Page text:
The U.S. Bureau of Labor Statistics reported that U.S. employers added 916,000 jobs in March, representing the biggest improvement since August of last year. Hiring leaders are now in the unique position of planning for the future while having to navigate new challenges ahead.
A new study from HireVue reveals that 40 percent of respondents named a lack of qualified candidates as the biggest barrier to finding top talent, followed by longer lead times that resulted in decreased candidate availability (25 percent), prompting an examination of the entire hiring process.
Technology's increasing role in hiring
The HireVue survey of 1,142 hiring leaders shows how technology is helping rebuild a more equal and inclusive workforce. Over half (52 percent) of recruiters surveyed say video interviewing has improved their access to candidates and reduced lead times while offering candidates a significantly improved interview experience and greater flexibility all around.
As economies revive and the fight for top talent resumes, the acceleration of technology isn't slowing down. Organizations that don't change processes now will become obsolete when the next inevitable disruption arrives.
The great news is that opportunities rose out of challenges posed by the pandemic. Specifically, hiring leaders should look to apply three tech strategies moving forward:
1. Speed up the hiring experience
Many organizations experienced an increased time-to-fill, with 23 percent taking one to two weeks longer than before the pandemic, and 14 percent taking three to four weeks longer.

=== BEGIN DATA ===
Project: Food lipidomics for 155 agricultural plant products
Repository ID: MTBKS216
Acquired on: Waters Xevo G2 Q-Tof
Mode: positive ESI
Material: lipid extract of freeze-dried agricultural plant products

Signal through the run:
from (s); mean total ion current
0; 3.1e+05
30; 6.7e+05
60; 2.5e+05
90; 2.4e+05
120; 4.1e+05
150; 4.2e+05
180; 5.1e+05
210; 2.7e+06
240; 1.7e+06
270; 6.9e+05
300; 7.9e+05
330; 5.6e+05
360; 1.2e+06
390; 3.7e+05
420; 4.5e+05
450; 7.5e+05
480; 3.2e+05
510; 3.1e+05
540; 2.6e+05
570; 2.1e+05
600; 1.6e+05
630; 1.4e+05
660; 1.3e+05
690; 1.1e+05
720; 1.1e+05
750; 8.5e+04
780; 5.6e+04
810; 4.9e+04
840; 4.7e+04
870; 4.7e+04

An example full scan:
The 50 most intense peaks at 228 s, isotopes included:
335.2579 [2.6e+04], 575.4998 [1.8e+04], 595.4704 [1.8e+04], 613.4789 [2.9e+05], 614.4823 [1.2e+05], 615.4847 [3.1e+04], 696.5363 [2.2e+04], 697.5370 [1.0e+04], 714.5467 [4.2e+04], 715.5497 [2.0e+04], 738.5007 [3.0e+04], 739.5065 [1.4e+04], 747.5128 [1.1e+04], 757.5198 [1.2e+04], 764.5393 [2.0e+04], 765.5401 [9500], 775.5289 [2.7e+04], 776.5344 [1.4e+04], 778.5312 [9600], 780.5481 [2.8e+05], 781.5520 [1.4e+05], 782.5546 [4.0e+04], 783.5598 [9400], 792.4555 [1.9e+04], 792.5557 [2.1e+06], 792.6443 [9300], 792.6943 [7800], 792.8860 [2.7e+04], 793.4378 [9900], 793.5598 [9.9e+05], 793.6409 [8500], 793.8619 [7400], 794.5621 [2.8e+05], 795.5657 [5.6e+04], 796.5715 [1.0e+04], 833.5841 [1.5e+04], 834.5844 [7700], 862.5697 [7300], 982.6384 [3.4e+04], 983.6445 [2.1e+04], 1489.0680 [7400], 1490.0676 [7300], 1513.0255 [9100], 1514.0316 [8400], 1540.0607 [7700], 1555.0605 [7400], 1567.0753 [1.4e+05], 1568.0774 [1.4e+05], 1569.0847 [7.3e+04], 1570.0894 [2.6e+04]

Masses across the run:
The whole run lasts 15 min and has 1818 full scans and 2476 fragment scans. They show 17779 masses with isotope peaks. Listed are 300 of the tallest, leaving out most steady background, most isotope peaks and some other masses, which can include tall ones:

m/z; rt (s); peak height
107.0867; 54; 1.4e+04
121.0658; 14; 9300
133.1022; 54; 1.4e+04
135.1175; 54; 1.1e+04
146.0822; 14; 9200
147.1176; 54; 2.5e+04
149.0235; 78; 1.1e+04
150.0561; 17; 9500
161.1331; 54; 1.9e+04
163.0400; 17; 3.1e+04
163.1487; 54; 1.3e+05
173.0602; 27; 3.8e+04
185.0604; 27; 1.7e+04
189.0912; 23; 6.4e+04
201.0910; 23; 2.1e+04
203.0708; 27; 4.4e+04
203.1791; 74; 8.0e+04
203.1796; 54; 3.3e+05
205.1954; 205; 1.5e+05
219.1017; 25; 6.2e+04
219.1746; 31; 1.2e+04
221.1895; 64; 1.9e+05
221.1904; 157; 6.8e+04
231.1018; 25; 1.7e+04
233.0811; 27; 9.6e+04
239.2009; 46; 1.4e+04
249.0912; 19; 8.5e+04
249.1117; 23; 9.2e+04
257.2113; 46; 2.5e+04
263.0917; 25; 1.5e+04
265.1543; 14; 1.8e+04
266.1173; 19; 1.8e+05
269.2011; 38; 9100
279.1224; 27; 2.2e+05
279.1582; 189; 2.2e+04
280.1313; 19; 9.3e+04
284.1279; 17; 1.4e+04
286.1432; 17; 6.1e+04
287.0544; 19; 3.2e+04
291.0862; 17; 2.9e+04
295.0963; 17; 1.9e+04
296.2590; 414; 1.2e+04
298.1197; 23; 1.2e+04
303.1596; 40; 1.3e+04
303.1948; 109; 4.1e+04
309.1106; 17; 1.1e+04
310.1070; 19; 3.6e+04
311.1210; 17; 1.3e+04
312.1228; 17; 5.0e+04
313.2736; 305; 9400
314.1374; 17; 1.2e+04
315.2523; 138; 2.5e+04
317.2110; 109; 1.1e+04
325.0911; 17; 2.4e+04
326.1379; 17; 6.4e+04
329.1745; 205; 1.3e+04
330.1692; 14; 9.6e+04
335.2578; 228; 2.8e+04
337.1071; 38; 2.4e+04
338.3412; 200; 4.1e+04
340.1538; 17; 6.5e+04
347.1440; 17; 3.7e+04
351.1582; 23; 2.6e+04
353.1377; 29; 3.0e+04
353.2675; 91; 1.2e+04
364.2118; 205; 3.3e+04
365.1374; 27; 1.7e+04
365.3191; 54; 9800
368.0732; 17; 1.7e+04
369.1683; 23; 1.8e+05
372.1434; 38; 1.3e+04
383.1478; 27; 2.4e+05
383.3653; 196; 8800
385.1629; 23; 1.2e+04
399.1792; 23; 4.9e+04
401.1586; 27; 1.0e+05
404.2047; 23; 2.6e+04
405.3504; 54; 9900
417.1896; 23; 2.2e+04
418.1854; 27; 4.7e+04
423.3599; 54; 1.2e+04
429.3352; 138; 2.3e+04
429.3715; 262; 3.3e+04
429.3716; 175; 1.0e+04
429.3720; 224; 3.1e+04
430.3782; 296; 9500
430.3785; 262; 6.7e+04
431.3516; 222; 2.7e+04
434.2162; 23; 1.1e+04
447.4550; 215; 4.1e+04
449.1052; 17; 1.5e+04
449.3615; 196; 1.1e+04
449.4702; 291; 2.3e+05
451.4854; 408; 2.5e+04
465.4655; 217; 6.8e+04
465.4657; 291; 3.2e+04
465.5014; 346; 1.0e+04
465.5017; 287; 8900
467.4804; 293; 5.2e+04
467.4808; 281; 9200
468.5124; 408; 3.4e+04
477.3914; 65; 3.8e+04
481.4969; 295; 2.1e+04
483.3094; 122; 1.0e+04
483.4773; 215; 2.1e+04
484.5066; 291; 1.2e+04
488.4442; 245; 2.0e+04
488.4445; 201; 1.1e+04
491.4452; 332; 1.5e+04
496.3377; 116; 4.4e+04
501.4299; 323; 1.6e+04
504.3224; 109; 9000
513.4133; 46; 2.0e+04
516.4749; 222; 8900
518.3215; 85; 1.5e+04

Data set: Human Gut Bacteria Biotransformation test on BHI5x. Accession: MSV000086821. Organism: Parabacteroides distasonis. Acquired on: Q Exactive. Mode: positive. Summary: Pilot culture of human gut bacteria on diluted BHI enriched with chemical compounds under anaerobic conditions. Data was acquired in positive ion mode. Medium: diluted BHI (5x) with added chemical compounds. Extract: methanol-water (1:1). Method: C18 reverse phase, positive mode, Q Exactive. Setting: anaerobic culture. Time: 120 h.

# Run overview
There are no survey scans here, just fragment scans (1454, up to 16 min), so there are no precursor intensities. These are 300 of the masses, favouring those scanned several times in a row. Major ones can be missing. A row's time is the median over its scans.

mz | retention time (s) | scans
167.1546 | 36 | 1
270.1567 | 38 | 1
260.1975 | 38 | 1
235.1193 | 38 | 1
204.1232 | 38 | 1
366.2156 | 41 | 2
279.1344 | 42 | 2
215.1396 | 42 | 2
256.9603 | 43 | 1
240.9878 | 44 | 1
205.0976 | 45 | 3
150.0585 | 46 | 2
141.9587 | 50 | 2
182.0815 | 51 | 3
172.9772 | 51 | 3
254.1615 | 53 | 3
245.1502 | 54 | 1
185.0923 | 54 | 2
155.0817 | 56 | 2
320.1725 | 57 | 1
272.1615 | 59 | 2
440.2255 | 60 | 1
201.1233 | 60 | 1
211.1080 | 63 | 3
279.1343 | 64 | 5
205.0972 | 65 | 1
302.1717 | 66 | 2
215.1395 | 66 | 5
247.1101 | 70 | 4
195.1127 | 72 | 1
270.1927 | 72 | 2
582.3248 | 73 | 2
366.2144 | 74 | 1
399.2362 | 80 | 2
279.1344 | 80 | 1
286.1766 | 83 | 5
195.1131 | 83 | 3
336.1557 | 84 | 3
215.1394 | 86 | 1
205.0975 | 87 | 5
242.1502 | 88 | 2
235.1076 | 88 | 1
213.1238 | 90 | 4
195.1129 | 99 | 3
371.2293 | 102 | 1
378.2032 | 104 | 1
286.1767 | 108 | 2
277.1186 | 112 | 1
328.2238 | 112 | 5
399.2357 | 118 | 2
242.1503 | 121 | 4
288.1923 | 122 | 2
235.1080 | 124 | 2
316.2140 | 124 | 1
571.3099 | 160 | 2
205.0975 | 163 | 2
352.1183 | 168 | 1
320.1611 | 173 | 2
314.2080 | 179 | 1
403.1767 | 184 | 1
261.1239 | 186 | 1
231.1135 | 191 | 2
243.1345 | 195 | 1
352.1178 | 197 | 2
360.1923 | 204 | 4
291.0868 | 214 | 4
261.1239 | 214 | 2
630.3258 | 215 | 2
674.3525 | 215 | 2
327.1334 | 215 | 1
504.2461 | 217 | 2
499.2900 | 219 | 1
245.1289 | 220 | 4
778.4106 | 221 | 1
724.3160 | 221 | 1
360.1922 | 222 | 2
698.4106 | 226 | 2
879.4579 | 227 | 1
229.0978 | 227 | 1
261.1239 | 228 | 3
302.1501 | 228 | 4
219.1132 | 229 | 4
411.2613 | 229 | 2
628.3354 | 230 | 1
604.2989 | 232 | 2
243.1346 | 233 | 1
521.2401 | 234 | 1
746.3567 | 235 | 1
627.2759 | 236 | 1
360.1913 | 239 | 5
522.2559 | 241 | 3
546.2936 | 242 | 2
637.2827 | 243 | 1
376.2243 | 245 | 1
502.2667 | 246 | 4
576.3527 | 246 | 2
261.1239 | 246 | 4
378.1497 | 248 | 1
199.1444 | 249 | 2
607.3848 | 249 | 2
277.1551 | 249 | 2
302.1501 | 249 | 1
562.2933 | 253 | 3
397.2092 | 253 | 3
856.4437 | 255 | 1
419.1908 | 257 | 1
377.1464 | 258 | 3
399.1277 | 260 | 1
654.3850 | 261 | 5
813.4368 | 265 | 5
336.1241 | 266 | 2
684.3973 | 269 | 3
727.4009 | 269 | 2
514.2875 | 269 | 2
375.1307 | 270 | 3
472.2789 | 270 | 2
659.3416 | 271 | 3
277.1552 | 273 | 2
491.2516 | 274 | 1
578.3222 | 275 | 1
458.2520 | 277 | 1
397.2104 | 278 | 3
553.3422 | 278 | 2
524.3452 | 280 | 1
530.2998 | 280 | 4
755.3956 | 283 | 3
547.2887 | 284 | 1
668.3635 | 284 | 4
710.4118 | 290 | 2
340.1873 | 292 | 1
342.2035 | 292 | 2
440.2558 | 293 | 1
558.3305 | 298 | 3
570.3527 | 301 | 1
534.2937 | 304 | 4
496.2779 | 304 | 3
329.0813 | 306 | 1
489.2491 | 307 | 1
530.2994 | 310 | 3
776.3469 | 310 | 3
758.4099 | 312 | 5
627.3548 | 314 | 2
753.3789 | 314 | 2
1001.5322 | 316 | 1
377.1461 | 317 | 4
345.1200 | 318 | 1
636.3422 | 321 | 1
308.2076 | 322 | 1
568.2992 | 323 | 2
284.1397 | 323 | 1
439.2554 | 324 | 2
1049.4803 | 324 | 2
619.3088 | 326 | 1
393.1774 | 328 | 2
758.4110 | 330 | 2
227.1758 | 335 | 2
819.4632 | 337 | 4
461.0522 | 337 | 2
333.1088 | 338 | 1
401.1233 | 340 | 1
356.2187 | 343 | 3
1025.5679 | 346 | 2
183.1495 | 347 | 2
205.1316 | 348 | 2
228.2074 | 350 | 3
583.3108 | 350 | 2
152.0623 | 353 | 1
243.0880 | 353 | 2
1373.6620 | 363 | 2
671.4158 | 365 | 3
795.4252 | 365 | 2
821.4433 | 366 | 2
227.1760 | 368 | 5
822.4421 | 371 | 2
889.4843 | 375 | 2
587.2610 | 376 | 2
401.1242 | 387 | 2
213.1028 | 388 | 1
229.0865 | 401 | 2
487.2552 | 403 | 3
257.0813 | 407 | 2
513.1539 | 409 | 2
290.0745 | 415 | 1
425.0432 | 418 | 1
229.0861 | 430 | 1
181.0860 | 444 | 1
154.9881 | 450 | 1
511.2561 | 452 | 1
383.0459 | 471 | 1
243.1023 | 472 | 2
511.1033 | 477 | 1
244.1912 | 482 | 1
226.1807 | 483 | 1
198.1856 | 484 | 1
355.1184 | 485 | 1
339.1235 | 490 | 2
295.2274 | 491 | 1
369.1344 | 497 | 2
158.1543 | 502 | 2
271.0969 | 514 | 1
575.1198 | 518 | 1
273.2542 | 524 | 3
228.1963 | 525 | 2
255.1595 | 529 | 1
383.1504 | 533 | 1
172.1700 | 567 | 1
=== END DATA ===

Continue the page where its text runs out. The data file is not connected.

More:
This increased time-to-fill hurts everyone in the hiring process. Candidates don't have the luxury of waiting for the "right" opportunity and instead accept the first offer they receive.
As a result, companies lose out on hiring top candidates. Because the demand for jobs currently outweighs the supply, hiring teams are sifting through more applicants than ever before to find quality talent.
To speed up the process, organizations are looking to improve the candidate experience. Chatbots and texting are being used to remove structural obstacles and open up communication channels that are more accessible and engaging for candidates, and that significantly streamline the hiring process.
Virtual interviewing is also speeding up the process, with 54 percent of respondents noting that switching to virtual interviews unexpectedly resulted in a speedier recruitment process, and 41 percent saying it helped them identify the best candidates.
2. Source diverse talent
With lofty claims about diversity, equity, and inclusion (DE&I) everywhere in tech, hiring leaders are demonstrating action by taking a close look at how they source and recruit talent to make a tangible impact. In turn, technology and remote work are lending themselves to holding business leaders more accountable to DE&I goals.
Forty-eight percent of recruiters say they've been able to expand their geographical search area for potential recruits, significantly widening their candidate pool to find the best future employees. By incorporating more automation in their hiring practices, 36 percent of respondents noticed an increase in the diversity of candidates.
Furthermore, "hiring leaders need to meet job seekers where they are. Not everyone has access to email. Relying on text messaging instead as the most common way to communicate with potential candidates can go a long way in making the interview process more accessible, equitable, and engaging for all," said Andy Valenzuela, chief human resources officer at HireVue.
3. Spend more time engaging with candidates
Moving forward, 51 percent of hiring leaders want to automate administrative tasks -- such as reviewing résumés, scheduling interviews, and sharing feedback with colleagues -- so they can spend more time engaging with candidates and improving the end-to-end hiring experience. By using more technology, 35 percent were able to increase time spent on candidate engagement.
"The pandemic has created a unique opportunity for employers to redesign their hiring processes -- leveraging technology that complements the capability of employees at a speed and scale not otherwise possible," says HireVue chairman and CEO Kevin Parker.